Jewish and Middle Eastern non-Jewish populations share a common pool of Y-chromosome biallelic haplotypes

M. F. Hammer, A. J. Redd, E. T. Wood, M. R. Bonner, H. Jarjanazi, T. Karafet, S. Santachiara-Benerecetti, A. Oppenheim, M. A. Jobling, T. Jenkins, Harry Ostrer, B. Bonné-Tamir

Research output: Contribution to journalArticle

194 Citations (Scopus)

Abstract

Haplotypes constructed from Y-chromosome markers were used to trace the paternal origins of the Jewish Diaspora. A set of 18 biallelic polymorphisms was genotyped in 1,371 males from 29 populations, including 7 Jewish (Ashkenazi, Roman, North African, Kurdish, Near Eastern, Yemenite, and Ethiopian) and 16 non-Jewish groups from similar geographic locations. The Jewish populations were characterized by a diverse set of 13 haplotypes that were also present in non-Jewish populations from Africa, Asia, and Europe. A series of analyses was performed to address whether modern Jewish Y- chromosome diversity derives mainly from a common Middle Eastern source population or from admixture with neighboring non-Jewish populations during and after the Diaspora. Despite their long-term residence in different countries and isolation from one another, most Jewish populations were not significantly different from one another at the genetic level. Admixture estimates suggested low levels of European Y-chromosome gene flow into Ashkenazi and Roman Jewish communities. A multidimensional scaling plot placed six of the seven Jewish populations in a relatively tight cluster that was interspersed with Middle Eastern non-Jewish populations, including Palestinians and Syrians. Pairwise differentiation tests further indicated that these Jewish and Middle Eastern non-Jewish populations were not statistically different. The results support the hypothesis that the paternal gene pools of Jewish communities from Europe, North Africa, and the Middle East descended from a common Middle Eastern ancestral population, and suggest that most Jewish communities have remained relatively isolated from neighboring non-Jewish communities during and after the Diaspora.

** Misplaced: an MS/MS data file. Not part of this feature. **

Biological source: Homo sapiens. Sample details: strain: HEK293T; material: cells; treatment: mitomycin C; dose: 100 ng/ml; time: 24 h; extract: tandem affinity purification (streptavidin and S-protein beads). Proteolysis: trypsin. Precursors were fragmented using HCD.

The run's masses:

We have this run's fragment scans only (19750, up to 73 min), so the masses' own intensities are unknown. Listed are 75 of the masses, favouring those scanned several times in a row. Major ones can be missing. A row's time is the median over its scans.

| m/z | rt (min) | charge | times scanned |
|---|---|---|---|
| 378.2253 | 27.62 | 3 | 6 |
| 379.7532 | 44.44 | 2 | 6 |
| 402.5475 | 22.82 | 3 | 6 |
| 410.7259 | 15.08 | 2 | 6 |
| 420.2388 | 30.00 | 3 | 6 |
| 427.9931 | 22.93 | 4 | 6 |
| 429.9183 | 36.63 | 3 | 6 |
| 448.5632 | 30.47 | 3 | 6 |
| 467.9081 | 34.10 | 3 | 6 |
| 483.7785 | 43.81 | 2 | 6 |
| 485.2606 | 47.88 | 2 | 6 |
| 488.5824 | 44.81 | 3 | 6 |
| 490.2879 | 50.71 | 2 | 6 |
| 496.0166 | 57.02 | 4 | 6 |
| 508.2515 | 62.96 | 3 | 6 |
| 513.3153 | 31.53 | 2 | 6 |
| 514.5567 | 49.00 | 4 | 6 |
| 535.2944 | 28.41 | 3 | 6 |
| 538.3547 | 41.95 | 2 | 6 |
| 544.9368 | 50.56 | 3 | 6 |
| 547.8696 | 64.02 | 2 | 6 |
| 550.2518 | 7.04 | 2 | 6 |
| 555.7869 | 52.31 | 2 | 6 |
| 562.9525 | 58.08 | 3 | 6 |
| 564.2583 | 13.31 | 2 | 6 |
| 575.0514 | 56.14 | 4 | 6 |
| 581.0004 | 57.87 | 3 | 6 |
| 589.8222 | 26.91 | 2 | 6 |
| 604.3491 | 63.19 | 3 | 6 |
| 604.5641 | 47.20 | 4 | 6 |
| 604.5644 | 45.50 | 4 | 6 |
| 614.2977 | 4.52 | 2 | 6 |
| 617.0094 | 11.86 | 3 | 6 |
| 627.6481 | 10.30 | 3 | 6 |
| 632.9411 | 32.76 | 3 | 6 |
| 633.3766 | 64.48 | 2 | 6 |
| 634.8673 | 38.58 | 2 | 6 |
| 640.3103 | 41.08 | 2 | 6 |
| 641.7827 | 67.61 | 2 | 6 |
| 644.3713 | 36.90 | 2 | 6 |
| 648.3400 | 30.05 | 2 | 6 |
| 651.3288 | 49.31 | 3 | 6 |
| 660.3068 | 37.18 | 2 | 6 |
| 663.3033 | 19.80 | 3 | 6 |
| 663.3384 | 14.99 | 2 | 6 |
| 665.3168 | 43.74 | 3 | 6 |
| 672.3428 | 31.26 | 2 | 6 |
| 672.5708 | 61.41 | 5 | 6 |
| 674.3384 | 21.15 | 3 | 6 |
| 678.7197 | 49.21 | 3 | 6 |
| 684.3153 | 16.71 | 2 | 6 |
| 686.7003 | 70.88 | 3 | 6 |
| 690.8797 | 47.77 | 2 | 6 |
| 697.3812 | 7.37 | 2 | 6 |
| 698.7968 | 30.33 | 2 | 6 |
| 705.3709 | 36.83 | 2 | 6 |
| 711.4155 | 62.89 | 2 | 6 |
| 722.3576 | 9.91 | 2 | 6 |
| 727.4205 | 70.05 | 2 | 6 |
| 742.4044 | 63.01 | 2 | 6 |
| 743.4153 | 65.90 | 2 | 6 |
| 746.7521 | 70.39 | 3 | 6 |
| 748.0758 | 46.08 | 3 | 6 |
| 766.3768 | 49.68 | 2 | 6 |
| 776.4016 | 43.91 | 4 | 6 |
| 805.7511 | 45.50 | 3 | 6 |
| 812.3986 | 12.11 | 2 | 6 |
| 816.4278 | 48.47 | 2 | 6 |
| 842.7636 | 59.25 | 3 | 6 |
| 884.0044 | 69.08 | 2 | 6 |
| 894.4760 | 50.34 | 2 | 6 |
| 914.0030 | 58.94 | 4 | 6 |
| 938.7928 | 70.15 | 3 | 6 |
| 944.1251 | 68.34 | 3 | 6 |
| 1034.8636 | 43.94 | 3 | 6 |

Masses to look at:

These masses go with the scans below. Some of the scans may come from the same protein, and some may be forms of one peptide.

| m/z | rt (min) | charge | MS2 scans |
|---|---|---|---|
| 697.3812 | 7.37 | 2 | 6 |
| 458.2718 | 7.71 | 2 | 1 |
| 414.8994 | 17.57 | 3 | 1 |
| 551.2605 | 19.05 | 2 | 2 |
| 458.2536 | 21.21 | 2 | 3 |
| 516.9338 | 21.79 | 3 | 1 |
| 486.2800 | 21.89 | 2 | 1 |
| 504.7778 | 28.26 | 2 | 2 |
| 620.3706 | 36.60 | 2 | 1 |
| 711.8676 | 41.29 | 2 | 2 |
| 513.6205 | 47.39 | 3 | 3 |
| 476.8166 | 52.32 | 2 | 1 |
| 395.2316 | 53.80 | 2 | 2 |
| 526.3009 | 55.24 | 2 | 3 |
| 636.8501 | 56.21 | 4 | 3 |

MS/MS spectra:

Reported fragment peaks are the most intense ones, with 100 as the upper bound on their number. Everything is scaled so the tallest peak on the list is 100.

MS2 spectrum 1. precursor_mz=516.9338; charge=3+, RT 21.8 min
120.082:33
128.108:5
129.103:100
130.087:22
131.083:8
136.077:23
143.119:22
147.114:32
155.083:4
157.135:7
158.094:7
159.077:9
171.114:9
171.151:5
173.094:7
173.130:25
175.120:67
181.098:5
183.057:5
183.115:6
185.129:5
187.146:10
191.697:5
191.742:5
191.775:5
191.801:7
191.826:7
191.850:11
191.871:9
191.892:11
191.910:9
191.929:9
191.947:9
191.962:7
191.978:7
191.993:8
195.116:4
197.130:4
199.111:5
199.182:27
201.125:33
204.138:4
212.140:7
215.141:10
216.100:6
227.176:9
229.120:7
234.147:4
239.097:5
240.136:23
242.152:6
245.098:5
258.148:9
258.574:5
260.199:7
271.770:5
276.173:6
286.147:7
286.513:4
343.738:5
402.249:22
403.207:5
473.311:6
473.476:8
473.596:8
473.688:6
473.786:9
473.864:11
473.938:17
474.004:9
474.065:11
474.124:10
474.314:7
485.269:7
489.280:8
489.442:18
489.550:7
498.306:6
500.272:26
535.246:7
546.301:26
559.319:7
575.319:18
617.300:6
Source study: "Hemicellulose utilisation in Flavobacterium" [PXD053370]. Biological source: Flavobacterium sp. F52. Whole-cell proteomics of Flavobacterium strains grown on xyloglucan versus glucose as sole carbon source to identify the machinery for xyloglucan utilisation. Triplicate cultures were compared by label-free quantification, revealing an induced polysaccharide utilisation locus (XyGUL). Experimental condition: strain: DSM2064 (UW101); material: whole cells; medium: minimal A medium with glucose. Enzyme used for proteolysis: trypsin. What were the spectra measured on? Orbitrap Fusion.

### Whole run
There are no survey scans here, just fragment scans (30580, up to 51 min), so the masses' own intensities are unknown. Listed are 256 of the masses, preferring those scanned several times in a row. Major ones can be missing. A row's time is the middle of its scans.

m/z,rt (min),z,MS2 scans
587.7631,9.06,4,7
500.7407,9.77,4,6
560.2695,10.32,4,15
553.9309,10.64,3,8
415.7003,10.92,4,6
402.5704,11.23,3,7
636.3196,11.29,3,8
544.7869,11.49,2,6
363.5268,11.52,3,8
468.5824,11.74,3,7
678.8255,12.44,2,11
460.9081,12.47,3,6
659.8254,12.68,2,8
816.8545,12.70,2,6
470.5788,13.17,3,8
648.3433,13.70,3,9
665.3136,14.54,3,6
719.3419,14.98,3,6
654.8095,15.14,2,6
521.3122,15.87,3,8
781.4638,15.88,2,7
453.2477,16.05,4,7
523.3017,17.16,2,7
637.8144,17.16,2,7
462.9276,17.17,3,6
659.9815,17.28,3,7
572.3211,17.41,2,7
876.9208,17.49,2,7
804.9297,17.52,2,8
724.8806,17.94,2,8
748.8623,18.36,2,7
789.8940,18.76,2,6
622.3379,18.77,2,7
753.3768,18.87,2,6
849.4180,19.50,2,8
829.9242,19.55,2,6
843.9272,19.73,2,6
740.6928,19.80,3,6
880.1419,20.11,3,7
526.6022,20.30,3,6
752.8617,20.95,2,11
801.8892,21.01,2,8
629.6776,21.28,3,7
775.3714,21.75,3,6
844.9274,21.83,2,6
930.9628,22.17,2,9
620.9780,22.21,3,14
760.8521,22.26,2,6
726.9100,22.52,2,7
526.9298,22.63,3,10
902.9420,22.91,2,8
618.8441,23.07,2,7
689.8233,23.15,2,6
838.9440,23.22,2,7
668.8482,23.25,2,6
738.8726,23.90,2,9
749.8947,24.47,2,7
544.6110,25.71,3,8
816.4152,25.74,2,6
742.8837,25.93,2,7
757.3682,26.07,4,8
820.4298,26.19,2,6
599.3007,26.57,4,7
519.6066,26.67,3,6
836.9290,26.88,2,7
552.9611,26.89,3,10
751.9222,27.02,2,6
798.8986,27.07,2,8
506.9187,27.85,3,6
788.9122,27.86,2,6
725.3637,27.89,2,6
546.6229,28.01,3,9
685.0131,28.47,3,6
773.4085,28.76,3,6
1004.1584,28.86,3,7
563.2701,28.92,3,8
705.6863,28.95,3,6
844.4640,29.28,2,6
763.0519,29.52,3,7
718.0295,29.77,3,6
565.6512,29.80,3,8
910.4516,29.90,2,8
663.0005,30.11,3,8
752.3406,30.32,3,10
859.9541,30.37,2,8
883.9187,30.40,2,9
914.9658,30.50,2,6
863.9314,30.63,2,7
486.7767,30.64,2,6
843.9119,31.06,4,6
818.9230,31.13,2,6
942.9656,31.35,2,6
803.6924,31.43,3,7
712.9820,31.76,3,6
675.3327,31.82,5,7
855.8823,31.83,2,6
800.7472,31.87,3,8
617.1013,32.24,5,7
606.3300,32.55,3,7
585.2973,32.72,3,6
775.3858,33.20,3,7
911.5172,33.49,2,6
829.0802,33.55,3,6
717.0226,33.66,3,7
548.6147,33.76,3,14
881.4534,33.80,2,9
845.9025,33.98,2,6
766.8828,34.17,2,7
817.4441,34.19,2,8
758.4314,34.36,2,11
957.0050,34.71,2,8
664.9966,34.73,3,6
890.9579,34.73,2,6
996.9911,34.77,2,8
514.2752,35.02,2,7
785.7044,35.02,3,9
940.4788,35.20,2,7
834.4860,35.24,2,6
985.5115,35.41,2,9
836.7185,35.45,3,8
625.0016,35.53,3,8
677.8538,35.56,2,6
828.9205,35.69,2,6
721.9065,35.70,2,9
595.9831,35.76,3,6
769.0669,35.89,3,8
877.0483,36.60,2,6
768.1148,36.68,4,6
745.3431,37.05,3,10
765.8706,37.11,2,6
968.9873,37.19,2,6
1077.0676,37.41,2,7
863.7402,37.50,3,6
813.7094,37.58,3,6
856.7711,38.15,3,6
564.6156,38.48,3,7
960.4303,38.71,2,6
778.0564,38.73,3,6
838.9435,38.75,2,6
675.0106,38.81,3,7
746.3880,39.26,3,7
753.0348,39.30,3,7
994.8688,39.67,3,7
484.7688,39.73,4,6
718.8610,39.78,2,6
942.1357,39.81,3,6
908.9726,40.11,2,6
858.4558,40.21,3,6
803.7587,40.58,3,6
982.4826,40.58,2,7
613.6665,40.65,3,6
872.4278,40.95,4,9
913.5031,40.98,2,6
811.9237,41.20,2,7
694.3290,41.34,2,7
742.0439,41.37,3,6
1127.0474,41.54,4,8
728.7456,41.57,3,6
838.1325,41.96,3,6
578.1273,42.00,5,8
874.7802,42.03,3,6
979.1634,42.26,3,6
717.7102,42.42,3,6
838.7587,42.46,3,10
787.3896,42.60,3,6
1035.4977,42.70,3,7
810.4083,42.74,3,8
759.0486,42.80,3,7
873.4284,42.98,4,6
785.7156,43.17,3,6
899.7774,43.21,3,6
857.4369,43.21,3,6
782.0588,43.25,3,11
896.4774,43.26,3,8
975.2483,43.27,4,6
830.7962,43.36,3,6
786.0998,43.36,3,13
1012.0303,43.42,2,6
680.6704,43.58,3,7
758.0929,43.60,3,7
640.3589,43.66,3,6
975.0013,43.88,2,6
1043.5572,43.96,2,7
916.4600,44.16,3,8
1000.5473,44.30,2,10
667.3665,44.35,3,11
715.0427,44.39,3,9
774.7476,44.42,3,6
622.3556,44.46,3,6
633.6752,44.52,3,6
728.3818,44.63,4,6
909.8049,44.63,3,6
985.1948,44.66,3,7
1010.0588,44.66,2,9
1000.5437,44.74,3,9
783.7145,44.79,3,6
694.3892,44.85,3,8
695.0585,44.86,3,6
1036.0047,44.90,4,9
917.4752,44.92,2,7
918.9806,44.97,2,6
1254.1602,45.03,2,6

Original languageEnglish (US)
Pages (from-to)6769-6774
Number of pages6
JournalProceedings of the National Academy of Sciences of the United States of America
Volume97
Issue number12
DOIs
StatePublished - Jun 6 2000
Externally publishedYes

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Y Chromosome
Haplotypes
Population
Y-Linked Genes
Gene Pool
Northern Africa
Geographic Locations
Middle East
Gene Flow
Genetic Markers

ASJC Scopus subject areas

  • Genetics
  • General

Cite this

Jewish and Middle Eastern non-Jewish populations share a common pool of Y-chromosome biallelic haplotypes. / Hammer, M. F.; Redd, A. J.; Wood, E. T.; Bonner, M. R.; Jarjanazi, H.; Karafet, T.; Santachiara-Benerecetti, S.; Oppenheim, A.; Jobling, M. A.; Jenkins, T.; Ostrer, Harry; Bonné-Tamir, B.

In: Proceedings of the National Academy of Sciences of the United States of America, Vol. 97, No. 12, 06.06.2000, p. 6769-6774.

Research output: Contribution to journalArticle

Hammer, MF, Redd, AJ, Wood, ET, Bonner, MR, Jarjanazi, H, Karafet, T, Santachiara-Benerecetti, S, Oppenheim, A, Jobling, MA, Jenkins, T, Ostrer, H & Bonné-Tamir, B 2000, 'Jewish and Middle Eastern non-Jewish populations share a common pool of Y-chromosome biallelic haplotypes', Proceedings of the National Academy of Sciences of the United States of America, vol. 97, no. 12, pp. 6769-6774. https://doi.org/10.1073/pnas.100115997
Hammer, M. F. ; Redd, A. J. ; Wood, E. T. ; Bonner, M. R. ; Jarjanazi, H. ; Karafet, T. ; Santachiara-Benerecetti, S. ; Oppenheim, A. ; Jobling, M. A. ; Jenkins, T. ; Ostrer, Harry ; Bonné-Tamir, B. / Jewish and Middle Eastern non-Jewish populations share a common pool of Y-chromosome biallelic haplotypes. In: Proceedings of the National Academy of Sciences of the United States of America. 2000 ; Vol. 97, No. 12. pp. 6769-6774.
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AU - Jarjanazi, H.

AU - Karafet, T.

AU - Santachiara-Benerecetti, S.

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AU - Jobling, M. A.

AU - Jenkins, T.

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